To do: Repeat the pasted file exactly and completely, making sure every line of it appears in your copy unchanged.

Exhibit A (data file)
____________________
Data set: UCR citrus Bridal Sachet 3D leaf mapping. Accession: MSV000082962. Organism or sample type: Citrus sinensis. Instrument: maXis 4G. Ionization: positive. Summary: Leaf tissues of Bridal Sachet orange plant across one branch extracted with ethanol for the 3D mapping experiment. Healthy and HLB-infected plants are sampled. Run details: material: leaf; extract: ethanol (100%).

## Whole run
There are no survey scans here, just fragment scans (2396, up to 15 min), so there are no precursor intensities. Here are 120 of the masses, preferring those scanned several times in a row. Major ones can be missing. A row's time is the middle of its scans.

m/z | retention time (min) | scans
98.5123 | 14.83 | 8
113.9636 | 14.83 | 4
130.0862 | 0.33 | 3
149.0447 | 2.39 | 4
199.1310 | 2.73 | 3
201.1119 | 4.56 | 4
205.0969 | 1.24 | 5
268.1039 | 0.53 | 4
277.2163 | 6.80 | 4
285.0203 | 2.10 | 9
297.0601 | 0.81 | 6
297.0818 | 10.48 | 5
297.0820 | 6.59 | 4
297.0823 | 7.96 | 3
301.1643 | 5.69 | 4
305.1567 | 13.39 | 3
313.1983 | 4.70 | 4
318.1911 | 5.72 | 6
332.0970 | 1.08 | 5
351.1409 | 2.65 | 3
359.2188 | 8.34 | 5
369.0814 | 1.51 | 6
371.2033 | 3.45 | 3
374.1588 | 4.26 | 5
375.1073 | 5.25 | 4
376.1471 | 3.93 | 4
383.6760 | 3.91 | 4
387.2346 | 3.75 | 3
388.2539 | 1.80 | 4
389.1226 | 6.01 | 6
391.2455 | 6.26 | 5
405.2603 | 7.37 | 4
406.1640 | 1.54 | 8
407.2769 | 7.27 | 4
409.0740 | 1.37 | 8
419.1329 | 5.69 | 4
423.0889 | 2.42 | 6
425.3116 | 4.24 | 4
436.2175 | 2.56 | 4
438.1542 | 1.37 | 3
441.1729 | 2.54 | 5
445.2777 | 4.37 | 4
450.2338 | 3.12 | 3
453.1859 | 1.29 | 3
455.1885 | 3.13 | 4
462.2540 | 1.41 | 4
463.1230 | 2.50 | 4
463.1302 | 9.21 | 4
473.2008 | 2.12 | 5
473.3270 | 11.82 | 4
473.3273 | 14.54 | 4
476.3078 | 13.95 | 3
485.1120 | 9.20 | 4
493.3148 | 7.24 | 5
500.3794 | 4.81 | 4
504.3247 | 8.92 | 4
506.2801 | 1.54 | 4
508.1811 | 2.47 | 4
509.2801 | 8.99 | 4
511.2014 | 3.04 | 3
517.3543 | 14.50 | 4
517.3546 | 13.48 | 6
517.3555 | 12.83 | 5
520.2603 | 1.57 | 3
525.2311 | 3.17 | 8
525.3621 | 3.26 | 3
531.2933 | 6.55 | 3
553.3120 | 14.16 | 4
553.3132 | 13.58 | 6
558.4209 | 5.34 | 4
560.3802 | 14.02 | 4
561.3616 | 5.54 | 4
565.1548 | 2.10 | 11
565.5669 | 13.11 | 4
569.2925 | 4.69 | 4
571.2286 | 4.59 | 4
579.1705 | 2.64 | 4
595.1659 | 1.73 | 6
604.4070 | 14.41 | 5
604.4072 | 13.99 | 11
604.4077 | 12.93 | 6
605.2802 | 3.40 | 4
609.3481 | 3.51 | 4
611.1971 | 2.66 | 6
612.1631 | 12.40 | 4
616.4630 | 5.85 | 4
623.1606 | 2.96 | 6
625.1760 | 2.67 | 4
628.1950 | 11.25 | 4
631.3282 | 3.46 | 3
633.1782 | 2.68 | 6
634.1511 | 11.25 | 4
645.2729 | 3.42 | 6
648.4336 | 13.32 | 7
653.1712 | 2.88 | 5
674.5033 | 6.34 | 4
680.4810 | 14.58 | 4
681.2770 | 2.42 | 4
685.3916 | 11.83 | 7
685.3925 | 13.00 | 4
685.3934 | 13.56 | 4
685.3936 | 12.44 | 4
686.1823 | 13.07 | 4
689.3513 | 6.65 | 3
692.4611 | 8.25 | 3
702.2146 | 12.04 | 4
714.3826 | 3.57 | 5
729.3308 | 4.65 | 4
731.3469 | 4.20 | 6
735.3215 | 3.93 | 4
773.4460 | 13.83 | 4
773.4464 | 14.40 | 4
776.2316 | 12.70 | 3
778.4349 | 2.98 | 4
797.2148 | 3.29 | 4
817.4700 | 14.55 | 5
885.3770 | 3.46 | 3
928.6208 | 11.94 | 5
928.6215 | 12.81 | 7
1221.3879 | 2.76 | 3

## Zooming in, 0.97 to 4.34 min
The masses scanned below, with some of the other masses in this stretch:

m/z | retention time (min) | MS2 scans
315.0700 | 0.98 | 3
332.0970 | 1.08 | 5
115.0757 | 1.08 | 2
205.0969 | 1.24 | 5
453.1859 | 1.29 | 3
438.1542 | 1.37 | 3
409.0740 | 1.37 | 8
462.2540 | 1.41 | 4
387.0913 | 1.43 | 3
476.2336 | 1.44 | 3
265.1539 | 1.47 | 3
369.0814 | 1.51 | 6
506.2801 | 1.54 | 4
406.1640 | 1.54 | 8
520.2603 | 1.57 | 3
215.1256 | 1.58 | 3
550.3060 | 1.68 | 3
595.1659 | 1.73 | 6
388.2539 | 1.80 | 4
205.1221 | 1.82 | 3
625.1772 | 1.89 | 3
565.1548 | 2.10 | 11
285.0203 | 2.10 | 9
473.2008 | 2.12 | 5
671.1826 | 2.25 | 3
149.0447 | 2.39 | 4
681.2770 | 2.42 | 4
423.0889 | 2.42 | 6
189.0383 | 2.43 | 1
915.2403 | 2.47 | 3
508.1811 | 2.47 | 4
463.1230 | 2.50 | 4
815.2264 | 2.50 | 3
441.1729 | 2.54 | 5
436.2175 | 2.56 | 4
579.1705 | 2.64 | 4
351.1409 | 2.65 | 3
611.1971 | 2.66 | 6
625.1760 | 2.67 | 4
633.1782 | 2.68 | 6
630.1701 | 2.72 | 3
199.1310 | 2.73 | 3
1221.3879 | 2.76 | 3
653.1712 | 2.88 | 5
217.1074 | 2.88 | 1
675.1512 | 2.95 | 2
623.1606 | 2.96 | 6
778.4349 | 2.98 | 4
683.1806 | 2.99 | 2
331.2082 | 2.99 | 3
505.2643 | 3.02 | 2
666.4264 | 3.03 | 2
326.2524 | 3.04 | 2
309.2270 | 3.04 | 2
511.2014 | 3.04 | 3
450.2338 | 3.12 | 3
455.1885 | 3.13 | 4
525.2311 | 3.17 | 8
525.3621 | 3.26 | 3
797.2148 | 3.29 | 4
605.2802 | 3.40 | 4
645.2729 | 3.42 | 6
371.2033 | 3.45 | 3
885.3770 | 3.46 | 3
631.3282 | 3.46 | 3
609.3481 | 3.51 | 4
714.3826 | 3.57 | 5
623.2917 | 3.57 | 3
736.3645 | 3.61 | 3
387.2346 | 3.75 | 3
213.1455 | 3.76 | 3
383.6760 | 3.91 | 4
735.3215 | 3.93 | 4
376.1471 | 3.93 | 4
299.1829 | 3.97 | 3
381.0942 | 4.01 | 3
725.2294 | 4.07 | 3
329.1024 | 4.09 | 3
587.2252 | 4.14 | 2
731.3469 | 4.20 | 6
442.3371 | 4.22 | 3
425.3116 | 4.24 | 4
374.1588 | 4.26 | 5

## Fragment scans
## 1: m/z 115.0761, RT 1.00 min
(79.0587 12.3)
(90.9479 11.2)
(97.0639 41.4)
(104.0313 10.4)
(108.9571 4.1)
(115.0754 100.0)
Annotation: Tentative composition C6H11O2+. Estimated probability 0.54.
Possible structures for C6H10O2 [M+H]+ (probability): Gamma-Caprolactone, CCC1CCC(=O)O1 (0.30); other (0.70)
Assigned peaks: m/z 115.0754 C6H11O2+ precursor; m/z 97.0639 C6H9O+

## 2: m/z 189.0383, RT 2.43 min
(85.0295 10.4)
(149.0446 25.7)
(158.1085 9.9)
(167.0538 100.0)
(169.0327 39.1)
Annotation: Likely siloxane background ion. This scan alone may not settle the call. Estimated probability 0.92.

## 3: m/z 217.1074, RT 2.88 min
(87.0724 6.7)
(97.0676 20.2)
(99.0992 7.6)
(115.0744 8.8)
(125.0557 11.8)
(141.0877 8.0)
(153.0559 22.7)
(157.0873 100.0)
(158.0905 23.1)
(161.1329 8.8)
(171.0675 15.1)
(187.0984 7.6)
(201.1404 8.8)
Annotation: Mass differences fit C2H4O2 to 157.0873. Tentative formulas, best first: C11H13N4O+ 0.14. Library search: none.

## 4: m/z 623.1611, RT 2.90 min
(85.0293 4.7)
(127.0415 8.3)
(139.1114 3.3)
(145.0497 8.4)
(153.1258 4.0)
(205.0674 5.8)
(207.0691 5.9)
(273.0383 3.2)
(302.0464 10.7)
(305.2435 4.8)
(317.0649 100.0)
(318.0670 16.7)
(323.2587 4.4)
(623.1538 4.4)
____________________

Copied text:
Data set: UCR citrus Bridal Sachet 3D leaf mapping. Accession: MSV000082962. Organism or sample type: Citrus sinensis. Instrument: maXis 4G. Ionization: positive. Summary: Leaf tissues of Bridal Sachet orange plant across one branch extracted with ethanol for the 3D mapping experiment. Healthy and HLB-infected plants are sampled. Run details: material: leaf; extract: ethanol (100%).

## Whole run
There are no survey scans here, just fragment scans (2396, up to 15 min), so there are no precursor intensities. Here are 120 of the masses, preferring those scanned several times in a row. Major ones can be missing. A row's time is the middle of its scans.

m/z | retention time (min) | scans
98.5123 | 14.83 | 8
113.9636 | 14.83 | 4
130.0862 | 0.33 | 3
149.0447 | 2.39 | 4
199.1310 | 2.73 | 3
201.1119 | 4.56 | 4
205.0969 | 1.24 | 5
268.1039 | 0.53 | 4
277.2163 | 6.80 | 4
285.0203 | 2.10 | 9
297.0601 | 0.81 | 6
297.0818 | 10.48 | 5
297.0820 | 6.59 | 4
297.0823 | 7.96 | 3
301.1643 | 5.69 | 4
305.1567 | 13.39 | 3
313.1983 | 4.70 | 4
318.1911 | 5.72 | 6
332.0970 | 1.08 | 5
351.1409 | 2.65 | 3
359.2188 | 8.34 | 5
369.0814 | 1.51 | 6
371.2033 | 3.45 | 3
374.1588 | 4.26 | 5
375.1073 | 5.25 | 4
376.1471 | 3.93 | 4
383.6760 | 3.91 | 4
387.2346 | 3.75 | 3
388.2539 | 1.80 | 4
389.1226 | 6.01 | 6
391.2455 | 6.26 | 5
405.2603 | 7.37 | 4
406.1640 | 1.54 | 8
407.2769 | 7.27 | 4
409.0740 | 1.37 | 8
419.1329 | 5.69 | 4
423.0889 | 2.42 | 6
425.3116 | 4.24 | 4
436.2175 | 2.56 | 4
438.1542 | 1.37 | 3
441.1729 | 2.54 | 5
445.2777 | 4.37 | 4
450.2338 | 3.12 | 3
453.1859 | 1.29 | 3
455.1885 | 3.13 | 4
462.2540 | 1.41 | 4
463.1230 | 2.50 | 4
463.1302 | 9.21 | 4
473.2008 | 2.12 | 5
473.3270 | 11.82 | 4
473.3273 | 14.54 | 4
476.3078 | 13.95 | 3
485.1120 | 9.20 | 4
493.3148 | 7.24 | 5
500.3794 | 4.81 | 4
504.3247 | 8.92 | 4
506.2801 | 1.54 | 4
508.1811 | 2.47 | 4
509.2801 | 8.99 | 4
511.2014 | 3.04 | 3
517.3543 | 14.50 | 4
517.3546 | 13.48 | 6
517.3555 | 12.83 | 5
520.2603 | 1.57 | 3
525.2311 | 3.17 | 8
525.3621 | 3.26 | 3
531.2933 | 6.55 | 3
553.3120 | 14.16 | 4
553.3132 | 13.58 | 6
558.4209 | 5.34 | 4
560.3802 | 14.02 | 4
561.3616 | 5.54 | 4
565.1548 | 2.10 | 11
565.5669 | 13.11 | 4
569.2925 | 4.69 | 4
571.2286 | 4.59 | 4
579.1705 | 2.64 | 4
595.1659 | 1.73 | 6
604.4070 | 14.41 | 5
604.4072 | 13.99 | 11
604.4077 | 12.93 | 6
605.2802 | 3.40 | 4
609.3481 | 3.51 | 4
611.1971 | 2.66 | 6
612.1631 | 12.40 | 4
616.4630 | 5.85 | 4
623.1606 | 2.96 | 6
625.1760 | 2.67 | 4
628.1950 | 11.25 | 4
631.3282 | 3.46 | 3
633.1782 | 2.68 | 6
634.1511 | 11.25 | 4
645.2729 | 3.42 | 6
648.4336 | 13.32 | 7
653.1712 | 2.88 | 5
674.5033 | 6.34 | 4
680.4810 | 14.58 | 4
681.2770 | 2.42 | 4
685.3916 | 11.83 | 7
685.3925 | 13.00 | 4
685.3934 | 13.56 | 4
685.3936 | 12.44 | 4
686.1823 | 13.07 | 4
689.3513 | 6.65 | 3
692.4611 | 8.25 | 3
702.2146 | 12.04 | 4
714.3826 | 3.57 | 5
729.3308 | 4.65 | 4
731.3469 | 4.20 | 6
735.3215 | 3.93 | 4
773.4460 | 13.83 | 4
773.4464 | 14.40 | 4
776.2316 | 12.70 | 3
778.4349 | 2.98 | 4
797.2148 | 3.29 | 4
817.4700 | 14.55 | 5
885.3770 | 3.46 | 3
928.6208 | 11.94 | 5
928.6215 | 12.81 | 7
1221.3879 | 2.76 | 3

## Zooming in, 0.97 to 4.34 min
The masses scanned below, with some of the other masses in this stretch:

m/z | retention time (min) | MS2 scans
315.0700 | 0.98 | 3
332.0970 | 1.08 | 5
115.0757 | 1.08 | 2
205.0969 | 1.24 | 5
453.1859 | 1.29 | 3
438.1542 | 1.37 | 3
409.0740 | 1.37 | 8
462.2540 | 1.41 | 4
387.0913 | 1.43 | 3
476.2336 | 1.44 | 3
265.1539 | 1.47 | 3
369.0814 | 1.51 | 6
506.2801 | 1.54 | 4
406.1640 | 1.54 | 8
520.2603 | 1.57 | 3
215.1256 | 1.58 | 3
550.3060 | 1.68 | 3
595.1659 | 1.73 | 6
388.2539 | 1.80 | 4
205.1221 | 1.82 | 3
625.1772 | 1.89 | 3
565.1548 | 2.10 | 11
285.0203 | 2.10 | 9
473.2008 | 2.12 | 5
671.1826 | 2.25 | 3
149.0447 | 2.39 | 4
681.2770 | 2.42 | 4
423.0889 | 2.42 | 6
189.0383 | 2.43 | 1
915.2403 | 2.47 | 3
508.1811 | 2.47 | 4
463.1230 | 2.50 | 4
815.2264 | 2.50 | 3
441.1729 | 2.54 | 5
436.2175 | 2.56 | 4
579.1705 | 2.64 | 4
351.1409 | 2.65 | 3
611.1971 | 2.66 | 6
625.1760 | 2.67 | 4
633.1782 | 2.68 | 6
630.1701 | 2.72 | 3
199.1310 | 2.73 | 3
1221.3879 | 2.76 | 3
653.1712 | 2.88 | 5
217.1074 | 2.88 | 1
675.1512 | 2.95 | 2
623.1606 | 2.96 | 6
778.4349 | 2.98 | 4
683.1806 | 2.99 | 2
331.2082 | 2.99 | 3
505.2643 | 3.02 | 2
666.4264 | 3.03 | 2
326.2524 | 3.04 | 2
309.2270 | 3.04 | 2
511.2014 | 3.04 | 3
450.2338 | 3.12 | 3
455.1885 | 3.13 | 4
525.2311 | 3.17 | 8
525.3621 | 3.26 | 3
797.2148 | 3.29 | 4
605.2802 | 3.40 | 4
645.2729 | 3.42 | 6
371.2033 | 3.45 | 3
885.3770 | 3.46 | 3
631.3282 | 3.46 | 3
609.3481 | 3.51 | 4
714.3826 | 3.57 | 5
623.2917 | 3.57 | 3
736.3645 | 3.61 | 3
387.2346 | 3.75 | 3
213.1455 | 3.76 | 3
383.6760 | 3.91 | 4
735.3215 | 3.93 | 4
376.1471 | 3.93 | 4
299.1829 | 3.97 | 3
381.0942 | 4.01 | 3
725.2294 | 4.07 | 3
329.1024 | 4.09 | 3
587.2252 | 4.14 | 2
731.3469 | 4.20 | 6
442.3371 | 4.22 | 3
425.3116 | 4.24 | 4
374.1588 | 4.26 | 5

## Fragment scans
## 1: m/z 115.0761, RT 1.00 min
(79.0587 12.3)
(90.9479 11.2)
(97.0639 41.4)
(104.0313 10.4)
(108.9571 4.1)
(115.0754 100.0)
Annotation: Tentative composition C6H11O2+. Estimated probability 0.54.
Possible structures for C6H10O2 [M+H]+ (probability): Gamma-Caprolactone, CCC1CCC(=O)O1 (0.30); other (0.70)
Assigned peaks: m/z 115.0754 C6H11O2+ precursor; m/z 97.0639 C6H9O+

## 2: m/z 189.0383, RT 2.43 min
(85.0295 10.4)
(149.0446 25.7)
(158.1085 9.9)
(167.0538 100.0)
(169.0327 39.1)
Annotation: Likely siloxane background ion. This scan alone may not settle the call. Estimated probability 0.92.

## 3: m/z 217.1074, RT 2.88 min
(87.0724 6.7)
(97.0676 20.2)
(99.0992 7.6)
(115.0744 8.8)
(125.0557 11.8)
(141.0877 8.0)
(153.0559 22.7)
(157.0873 100.0)
(158.0905 23.1)
(161.1329 8.8)
(171.0675 15.1)
(187.0984 7.6)
(201.1404 8.8)
Annotation: Mass differences fit C2H4O2 to 157.0873. Tentative formulas, best first: C11H13N4O+ 0.14. Library search: none.

## 4: m/z 623.1611, RT 2.90 min
(85.0293 4.7)
(127.0415 8.3)
(139.1114 3.3)
(145.0497 8.4)
(153.1258 4.0)
(205.0674 5.8)
(207.0691 5.9)
(273.0383 3.2)
(302.0464 10.7)
(305.2435 4.8)
(317.0649 100.0)
(318.0670 16.7)
(323.2587 4.4)
(623.1538 4.4)